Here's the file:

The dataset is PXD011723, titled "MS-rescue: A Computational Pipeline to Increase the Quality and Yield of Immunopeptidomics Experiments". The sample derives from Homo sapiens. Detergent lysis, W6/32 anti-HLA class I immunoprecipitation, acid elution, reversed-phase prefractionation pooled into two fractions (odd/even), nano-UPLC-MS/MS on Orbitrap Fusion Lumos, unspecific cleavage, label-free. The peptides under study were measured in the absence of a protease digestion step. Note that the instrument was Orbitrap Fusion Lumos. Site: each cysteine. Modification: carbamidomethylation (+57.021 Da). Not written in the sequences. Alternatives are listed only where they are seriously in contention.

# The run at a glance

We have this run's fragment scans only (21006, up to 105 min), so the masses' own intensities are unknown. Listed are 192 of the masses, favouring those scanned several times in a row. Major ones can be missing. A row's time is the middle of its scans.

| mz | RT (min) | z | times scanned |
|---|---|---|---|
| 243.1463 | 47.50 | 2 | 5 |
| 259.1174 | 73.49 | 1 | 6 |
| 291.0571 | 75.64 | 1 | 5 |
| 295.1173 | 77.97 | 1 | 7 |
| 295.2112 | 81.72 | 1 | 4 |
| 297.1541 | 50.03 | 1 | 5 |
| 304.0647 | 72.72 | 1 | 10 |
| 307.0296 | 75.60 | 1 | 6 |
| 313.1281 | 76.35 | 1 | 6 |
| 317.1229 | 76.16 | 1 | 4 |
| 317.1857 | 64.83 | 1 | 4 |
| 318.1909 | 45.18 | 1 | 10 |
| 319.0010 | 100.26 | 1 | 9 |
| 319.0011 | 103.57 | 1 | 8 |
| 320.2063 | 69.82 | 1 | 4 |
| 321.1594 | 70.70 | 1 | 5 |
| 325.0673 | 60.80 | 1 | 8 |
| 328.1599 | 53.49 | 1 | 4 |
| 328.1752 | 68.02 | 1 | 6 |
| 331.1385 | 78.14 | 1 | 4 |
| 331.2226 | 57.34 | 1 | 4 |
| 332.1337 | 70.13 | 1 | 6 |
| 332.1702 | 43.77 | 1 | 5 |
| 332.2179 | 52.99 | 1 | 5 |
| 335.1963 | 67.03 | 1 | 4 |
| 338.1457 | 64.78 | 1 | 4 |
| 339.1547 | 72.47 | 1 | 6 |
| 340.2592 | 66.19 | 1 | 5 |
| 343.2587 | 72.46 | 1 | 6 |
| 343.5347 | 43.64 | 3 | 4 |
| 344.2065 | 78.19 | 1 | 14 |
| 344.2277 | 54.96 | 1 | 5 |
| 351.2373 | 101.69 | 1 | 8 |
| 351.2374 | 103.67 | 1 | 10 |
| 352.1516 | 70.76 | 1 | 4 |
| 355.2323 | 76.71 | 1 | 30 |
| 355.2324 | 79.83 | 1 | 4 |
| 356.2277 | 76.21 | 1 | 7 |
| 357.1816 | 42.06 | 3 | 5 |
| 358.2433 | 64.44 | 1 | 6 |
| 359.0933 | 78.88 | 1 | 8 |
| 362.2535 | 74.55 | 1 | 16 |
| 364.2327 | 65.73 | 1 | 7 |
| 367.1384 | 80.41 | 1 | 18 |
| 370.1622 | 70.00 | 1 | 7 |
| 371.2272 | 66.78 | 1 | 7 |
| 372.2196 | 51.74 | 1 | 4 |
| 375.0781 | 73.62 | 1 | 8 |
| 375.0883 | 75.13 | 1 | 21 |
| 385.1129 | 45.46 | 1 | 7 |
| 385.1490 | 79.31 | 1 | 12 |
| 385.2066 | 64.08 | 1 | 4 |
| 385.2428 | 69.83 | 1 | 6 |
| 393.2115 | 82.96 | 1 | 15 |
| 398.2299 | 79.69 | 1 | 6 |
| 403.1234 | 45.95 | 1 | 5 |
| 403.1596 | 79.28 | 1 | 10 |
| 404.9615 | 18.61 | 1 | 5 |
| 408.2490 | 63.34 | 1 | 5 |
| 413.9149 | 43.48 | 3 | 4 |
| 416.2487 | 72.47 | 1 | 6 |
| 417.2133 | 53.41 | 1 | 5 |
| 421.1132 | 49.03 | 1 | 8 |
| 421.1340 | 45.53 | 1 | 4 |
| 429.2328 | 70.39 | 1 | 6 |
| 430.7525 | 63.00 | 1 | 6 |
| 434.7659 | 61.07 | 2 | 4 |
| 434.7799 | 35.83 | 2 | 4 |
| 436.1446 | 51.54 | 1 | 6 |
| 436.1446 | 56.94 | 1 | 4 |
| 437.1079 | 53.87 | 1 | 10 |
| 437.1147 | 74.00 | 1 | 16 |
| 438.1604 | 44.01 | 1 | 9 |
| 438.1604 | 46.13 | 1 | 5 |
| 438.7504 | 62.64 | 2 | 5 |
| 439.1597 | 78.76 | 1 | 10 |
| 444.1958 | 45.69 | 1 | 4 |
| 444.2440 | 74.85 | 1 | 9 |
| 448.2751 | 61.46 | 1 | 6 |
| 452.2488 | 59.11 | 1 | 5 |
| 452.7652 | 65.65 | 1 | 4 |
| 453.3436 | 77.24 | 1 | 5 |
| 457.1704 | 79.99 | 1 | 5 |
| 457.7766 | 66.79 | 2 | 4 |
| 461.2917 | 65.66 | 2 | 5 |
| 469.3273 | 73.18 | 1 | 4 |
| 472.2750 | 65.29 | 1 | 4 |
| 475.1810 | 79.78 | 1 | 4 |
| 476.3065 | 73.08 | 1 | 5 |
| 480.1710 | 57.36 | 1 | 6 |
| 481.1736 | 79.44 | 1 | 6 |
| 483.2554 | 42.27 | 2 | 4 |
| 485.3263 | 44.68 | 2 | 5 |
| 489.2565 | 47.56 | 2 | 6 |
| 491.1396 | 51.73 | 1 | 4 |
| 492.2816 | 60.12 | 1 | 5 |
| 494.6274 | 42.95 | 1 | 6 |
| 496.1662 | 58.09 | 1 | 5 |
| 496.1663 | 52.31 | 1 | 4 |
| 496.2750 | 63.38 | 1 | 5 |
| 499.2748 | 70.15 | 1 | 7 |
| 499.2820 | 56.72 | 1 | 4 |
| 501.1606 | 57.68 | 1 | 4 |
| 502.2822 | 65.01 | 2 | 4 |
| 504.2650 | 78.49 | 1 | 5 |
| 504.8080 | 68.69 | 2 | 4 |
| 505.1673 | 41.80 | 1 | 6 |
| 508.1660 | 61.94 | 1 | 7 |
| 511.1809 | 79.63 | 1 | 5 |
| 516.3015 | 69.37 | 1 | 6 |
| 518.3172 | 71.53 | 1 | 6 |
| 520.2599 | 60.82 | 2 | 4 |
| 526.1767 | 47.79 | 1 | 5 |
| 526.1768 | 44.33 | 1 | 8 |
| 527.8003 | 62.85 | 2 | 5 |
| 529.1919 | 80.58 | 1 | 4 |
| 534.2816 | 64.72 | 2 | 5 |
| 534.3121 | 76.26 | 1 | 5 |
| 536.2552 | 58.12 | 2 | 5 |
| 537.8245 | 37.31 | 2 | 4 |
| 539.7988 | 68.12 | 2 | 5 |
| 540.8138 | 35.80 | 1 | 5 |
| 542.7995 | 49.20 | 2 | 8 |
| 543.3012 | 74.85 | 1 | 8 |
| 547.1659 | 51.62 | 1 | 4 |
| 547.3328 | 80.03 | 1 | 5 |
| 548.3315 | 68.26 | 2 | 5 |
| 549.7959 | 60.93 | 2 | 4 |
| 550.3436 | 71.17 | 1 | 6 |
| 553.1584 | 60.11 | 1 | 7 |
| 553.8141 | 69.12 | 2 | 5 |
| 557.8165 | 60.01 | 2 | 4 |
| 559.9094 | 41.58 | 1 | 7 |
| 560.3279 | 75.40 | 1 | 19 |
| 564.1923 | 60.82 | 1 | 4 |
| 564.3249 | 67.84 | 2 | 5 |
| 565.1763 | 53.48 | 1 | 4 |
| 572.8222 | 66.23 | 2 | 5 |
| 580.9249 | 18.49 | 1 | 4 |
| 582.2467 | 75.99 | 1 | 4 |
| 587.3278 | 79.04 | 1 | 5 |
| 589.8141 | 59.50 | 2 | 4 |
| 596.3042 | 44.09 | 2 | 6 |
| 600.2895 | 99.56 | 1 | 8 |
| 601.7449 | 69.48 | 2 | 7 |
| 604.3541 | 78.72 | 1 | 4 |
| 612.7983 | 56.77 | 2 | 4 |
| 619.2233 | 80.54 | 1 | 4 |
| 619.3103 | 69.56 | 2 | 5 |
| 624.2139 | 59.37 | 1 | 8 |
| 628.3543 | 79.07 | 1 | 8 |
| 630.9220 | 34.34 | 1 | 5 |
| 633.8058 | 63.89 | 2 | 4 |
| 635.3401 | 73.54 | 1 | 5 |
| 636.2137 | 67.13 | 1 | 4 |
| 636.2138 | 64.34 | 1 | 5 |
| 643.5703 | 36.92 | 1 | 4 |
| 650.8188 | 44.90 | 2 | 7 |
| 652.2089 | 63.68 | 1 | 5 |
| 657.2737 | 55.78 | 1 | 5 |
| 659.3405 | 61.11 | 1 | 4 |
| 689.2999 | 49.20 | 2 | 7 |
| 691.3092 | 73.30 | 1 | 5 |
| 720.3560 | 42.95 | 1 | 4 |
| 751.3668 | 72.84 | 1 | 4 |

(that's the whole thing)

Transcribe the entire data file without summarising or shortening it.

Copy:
The dataset is PXD011723, titled "MS-rescue: A Computational Pipeline to Increase the Quality and Yield of Immunopeptidomics Experiments". The sample derives from Homo sapiens. Detergent lysis, W6/32 anti-HLA class I immunoprecipitation, acid elution, reversed-phase prefractionation pooled into two fractions (odd/even), nano-UPLC-MS/MS on Orbitrap Fusion Lumos, unspecific cleavage, label-free. The peptides under study were measured in the absence of a protease digestion step. Note that the instrument was Orbitrap Fusion Lumos. Site: each cysteine. Modification: carbamidomethylation (+57.021 Da). Not written in the sequences. Alternatives are listed only where they are seriously in contention.

# The run at a glance

We have this run's fragment scans only (21006, up to 105 min), so the masses' own intensities are unknown. Listed are 192 of the masses, favouring those scanned several times in a row. Major ones can be missing. A row's time is the middle of its scans.

| mz | RT (min) | z | times scanned |
|---|---|---|---|
| 243.1463 | 47.50 | 2 | 5 |
| 259.1174 | 73.49 | 1 | 6 |
| 291.0571 | 75.64 | 1 | 5 |
| 295.1173 | 77.97 | 1 | 7 |
| 295.2112 | 81.72 | 1 | 4 |
| 297.1541 | 50.03 | 1 | 5 |
| 304.0647 | 72.72 | 1 | 10 |
| 307.0296 | 75.60 | 1 | 6 |
| 313.1281 | 76.35 | 1 | 6 |
| 317.1229 | 76.16 | 1 | 4 |
| 317.1857 | 64.83 | 1 | 4 |
| 318.1909 | 45.18 | 1 | 10 |
| 319.0010 | 100.26 | 1 | 9 |
| 319.0011 | 103.57 | 1 | 8 |
| 320.2063 | 69.82 | 1 | 4 |
| 321.1594 | 70.70 | 1 | 5 |
| 325.0673 | 60.80 | 1 | 8 |
| 328.1599 | 53.49 | 1 | 4 |
| 328.1752 | 68.02 | 1 | 6 |
| 331.1385 | 78.14 | 1 | 4 |
| 331.2226 | 57.34 | 1 | 4 |
| 332.1337 | 70.13 | 1 | 6 |
| 332.1702 | 43.77 | 1 | 5 |
| 332.2179 | 52.99 | 1 | 5 |
| 335.1963 | 67.03 | 1 | 4 |
| 338.1457 | 64.78 | 1 | 4 |
| 339.1547 | 72.47 | 1 | 6 |
| 340.2592 | 66.19 | 1 | 5 |
| 343.2587 | 72.46 | 1 | 6 |
| 343.5347 | 43.64 | 3 | 4 |
| 344.2065 | 78.19 | 1 | 14 |
| 344.2277 | 54.96 | 1 | 5 |
| 351.2373 | 101.69 | 1 | 8 |
| 351.2374 | 103.67 | 1 | 10 |
| 352.1516 | 70.76 | 1 | 4 |
| 355.2323 | 76.71 | 1 | 30 |
| 355.2324 | 79.83 | 1 | 4 |
| 356.2277 | 76.21 | 1 | 7 |
| 357.1816 | 42.06 | 3 | 5 |
| 358.2433 | 64.44 | 1 | 6 |
| 359.0933 | 78.88 | 1 | 8 |
| 362.2535 | 74.55 | 1 | 16 |
| 364.2327 | 65.73 | 1 | 7 |
| 367.1384 | 80.41 | 1 | 18 |
| 370.1622 | 70.00 | 1 | 7 |
| 371.2272 | 66.78 | 1 | 7 |
| 372.2196 | 51.74 | 1 | 4 |
| 375.0781 | 73.62 | 1 | 8 |
| 375.0883 | 75.13 | 1 | 21 |
| 385.1129 | 45.46 | 1 | 7 |
| 385.1490 | 79.31 | 1 | 12 |
| 385.2066 | 64.08 | 1 | 4 |
| 385.2428 | 69.83 | 1 | 6 |
| 393.2115 | 82.96 | 1 | 15 |
| 398.2299 | 79.69 | 1 | 6 |
| 403.1234 | 45.95 | 1 | 5 |
| 403.1596 | 79.28 | 1 | 10 |
| 404.9615 | 18.61 | 1 | 5 |
| 408.2490 | 63.34 | 1 | 5 |
| 413.9149 | 43.48 | 3 | 4 |
| 416.2487 | 72.47 | 1 | 6 |
| 417.2133 | 53.41 | 1 | 5 |
| 421.1132 | 49.03 | 1 | 8 |
| 421.1340 | 45.53 | 1 | 4 |
| 429.2328 | 70.39 | 1 | 6 |
| 430.7525 | 63.00 | 1 | 6 |
| 434.7659 | 61.07 | 2 | 4 |
| 434.7799 | 35.83 | 2 | 4 |
| 436.1446 | 51.54 | 1 | 6 |
| 436.1446 | 56.94 | 1 | 4 |
| 437.1079 | 53.87 | 1 | 10 |
| 437.1147 | 74.00 | 1 | 16 |
| 438.1604 | 44.01 | 1 | 9 |
| 438.1604 | 46.13 | 1 | 5 |
| 438.7504 | 62.64 | 2 | 5 |
| 439.1597 | 78.76 | 1 | 10 |
| 444.1958 | 45.69 | 1 | 4 |
| 444.2440 | 74.85 | 1 | 9 |
| 448.2751 | 61.46 | 1 | 6 |
| 452.2488 | 59.11 | 1 | 5 |
| 452.7652 | 65.65 | 1 | 4 |
| 453.3436 | 77.24 | 1 | 5 |
| 457.1704 | 79.99 | 1 | 5 |
| 457.7766 | 66.79 | 2 | 4 |
| 461.2917 | 65.66 | 2 | 5 |
| 469.3273 | 73.18 | 1 | 4 |
| 472.2750 | 65.29 | 1 | 4 |
| 475.1810 | 79.78 | 1 | 4 |
| 476.3065 | 73.08 | 1 | 5 |
| 480.1710 | 57.36 | 1 | 6 |
| 481.1736 | 79.44 | 1 | 6 |
| 483.2554 | 42.27 | 2 | 4 |
| 485.3263 | 44.68 | 2 | 5 |
| 489.2565 | 47.56 | 2 | 6 |
| 491.1396 | 51.73 | 1 | 4 |
| 492.2816 | 60.12 | 1 | 5 |
| 494.6274 | 42.95 | 1 | 6 |
| 496.1662 | 58.09 | 1 | 5 |
| 496.1663 | 52.31 | 1 | 4 |
| 496.2750 | 63.38 | 1 | 5 |
| 499.2748 | 70.15 | 1 | 7 |
| 499.2820 | 56.72 | 1 | 4 |
| 501.1606 | 57.68 | 1 | 4 |
| 502.2822 | 65.01 | 2 | 4 |
| 504.2650 | 78.49 | 1 | 5 |
| 504.8080 | 68.69 | 2 | 4 |
| 505.1673 | 41.80 | 1 | 6 |
| 508.1660 | 61.94 | 1 | 7 |
| 511.1809 | 79.63 | 1 | 5 |
| 516.3015 | 69.37 | 1 | 6 |
| 518.3172 | 71.53 | 1 | 6 |
| 520.2599 | 60.82 | 2 | 4 |
| 526.1767 | 47.79 | 1 | 5 |
| 526.1768 | 44.33 | 1 | 8 |
| 527.8003 | 62.85 | 2 | 5 |
| 529.1919 | 80.58 | 1 | 4 |
| 534.2816 | 64.72 | 2 | 5 |
| 534.3121 | 76.26 | 1 | 5 |
| 536.2552 | 58.12 | 2 | 5 |
| 537.8245 | 37.31 | 2 | 4 |
| 539.7988 | 68.12 | 2 | 5 |
| 540.8138 | 35.80 | 1 | 5 |
| 542.7995 | 49.20 | 2 | 8 |
| 543.3012 | 74.85 | 1 | 8 |
| 547.1659 | 51.62 | 1 | 4 |
| 547.3328 | 80.03 | 1 | 5 |
| 548.3315 | 68.26 | 2 | 5 |
| 549.7959 | 60.93 | 2 | 4 |
| 550.3436 | 71.17 | 1 | 6 |
| 553.1584 | 60.11 | 1 | 7 |
| 553.8141 | 69.12 | 2 | 5 |
| 557.8165 | 60.01 | 2 | 4 |
| 559.9094 | 41.58 | 1 | 7 |
| 560.3279 | 75.40 | 1 | 19 |
| 564.1923 | 60.82 | 1 | 4 |
| 564.3249 | 67.84 | 2 | 5 |
| 565.1763 | 53.48 | 1 | 4 |
| 572.8222 | 66.23 | 2 | 5 |
| 580.9249 | 18.49 | 1 | 4 |
| 582.2467 | 75.99 | 1 | 4 |
| 587.3278 | 79.04 | 1 | 5 |
| 589.8141 | 59.50 | 2 | 4 |
| 596.3042 | 44.09 | 2 | 6 |
| 600.2895 | 99.56 | 1 | 8 |
| 601.7449 | 69.48 | 2 | 7 |
| 604.3541 | 78.72 | 1 | 4 |
| 612.7983 | 56.77 | 2 | 4 |
| 619.2233 | 80.54 | 1 | 4 |
| 619.3103 | 69.56 | 2 | 5 |
| 624.2139 | 59.37 | 1 | 8 |
| 628.3543 | 79.07 | 1 | 8 |
| 630.9220 | 34.34 | 1 | 5 |
| 633.8058 | 63.89 | 2 | 4 |
| 635.3401 | 73.54 | 1 | 5 |
| 636.2137 | 67.13 | 1 | 4 |
| 636.2138 | 64.34 | 1 | 5 |
| 643.5703 | 36.92 | 1 | 4 |
| 650.8188 | 44.90 | 2 | 7 |
| 652.2089 | 63.68 | 1 | 5 |
| 657.2737 | 55.78 | 1 | 5 |
| 659.3405 | 61.11 | 1 | 4 |
| 689.2999 | 49.20 | 2 | 7 |
| 691.3092 | 73.30 | 1 | 5 |
| 720.3560 | 42.95 | 1 | 4 |
| 751.3668 | 72.84 | 1 | 4 |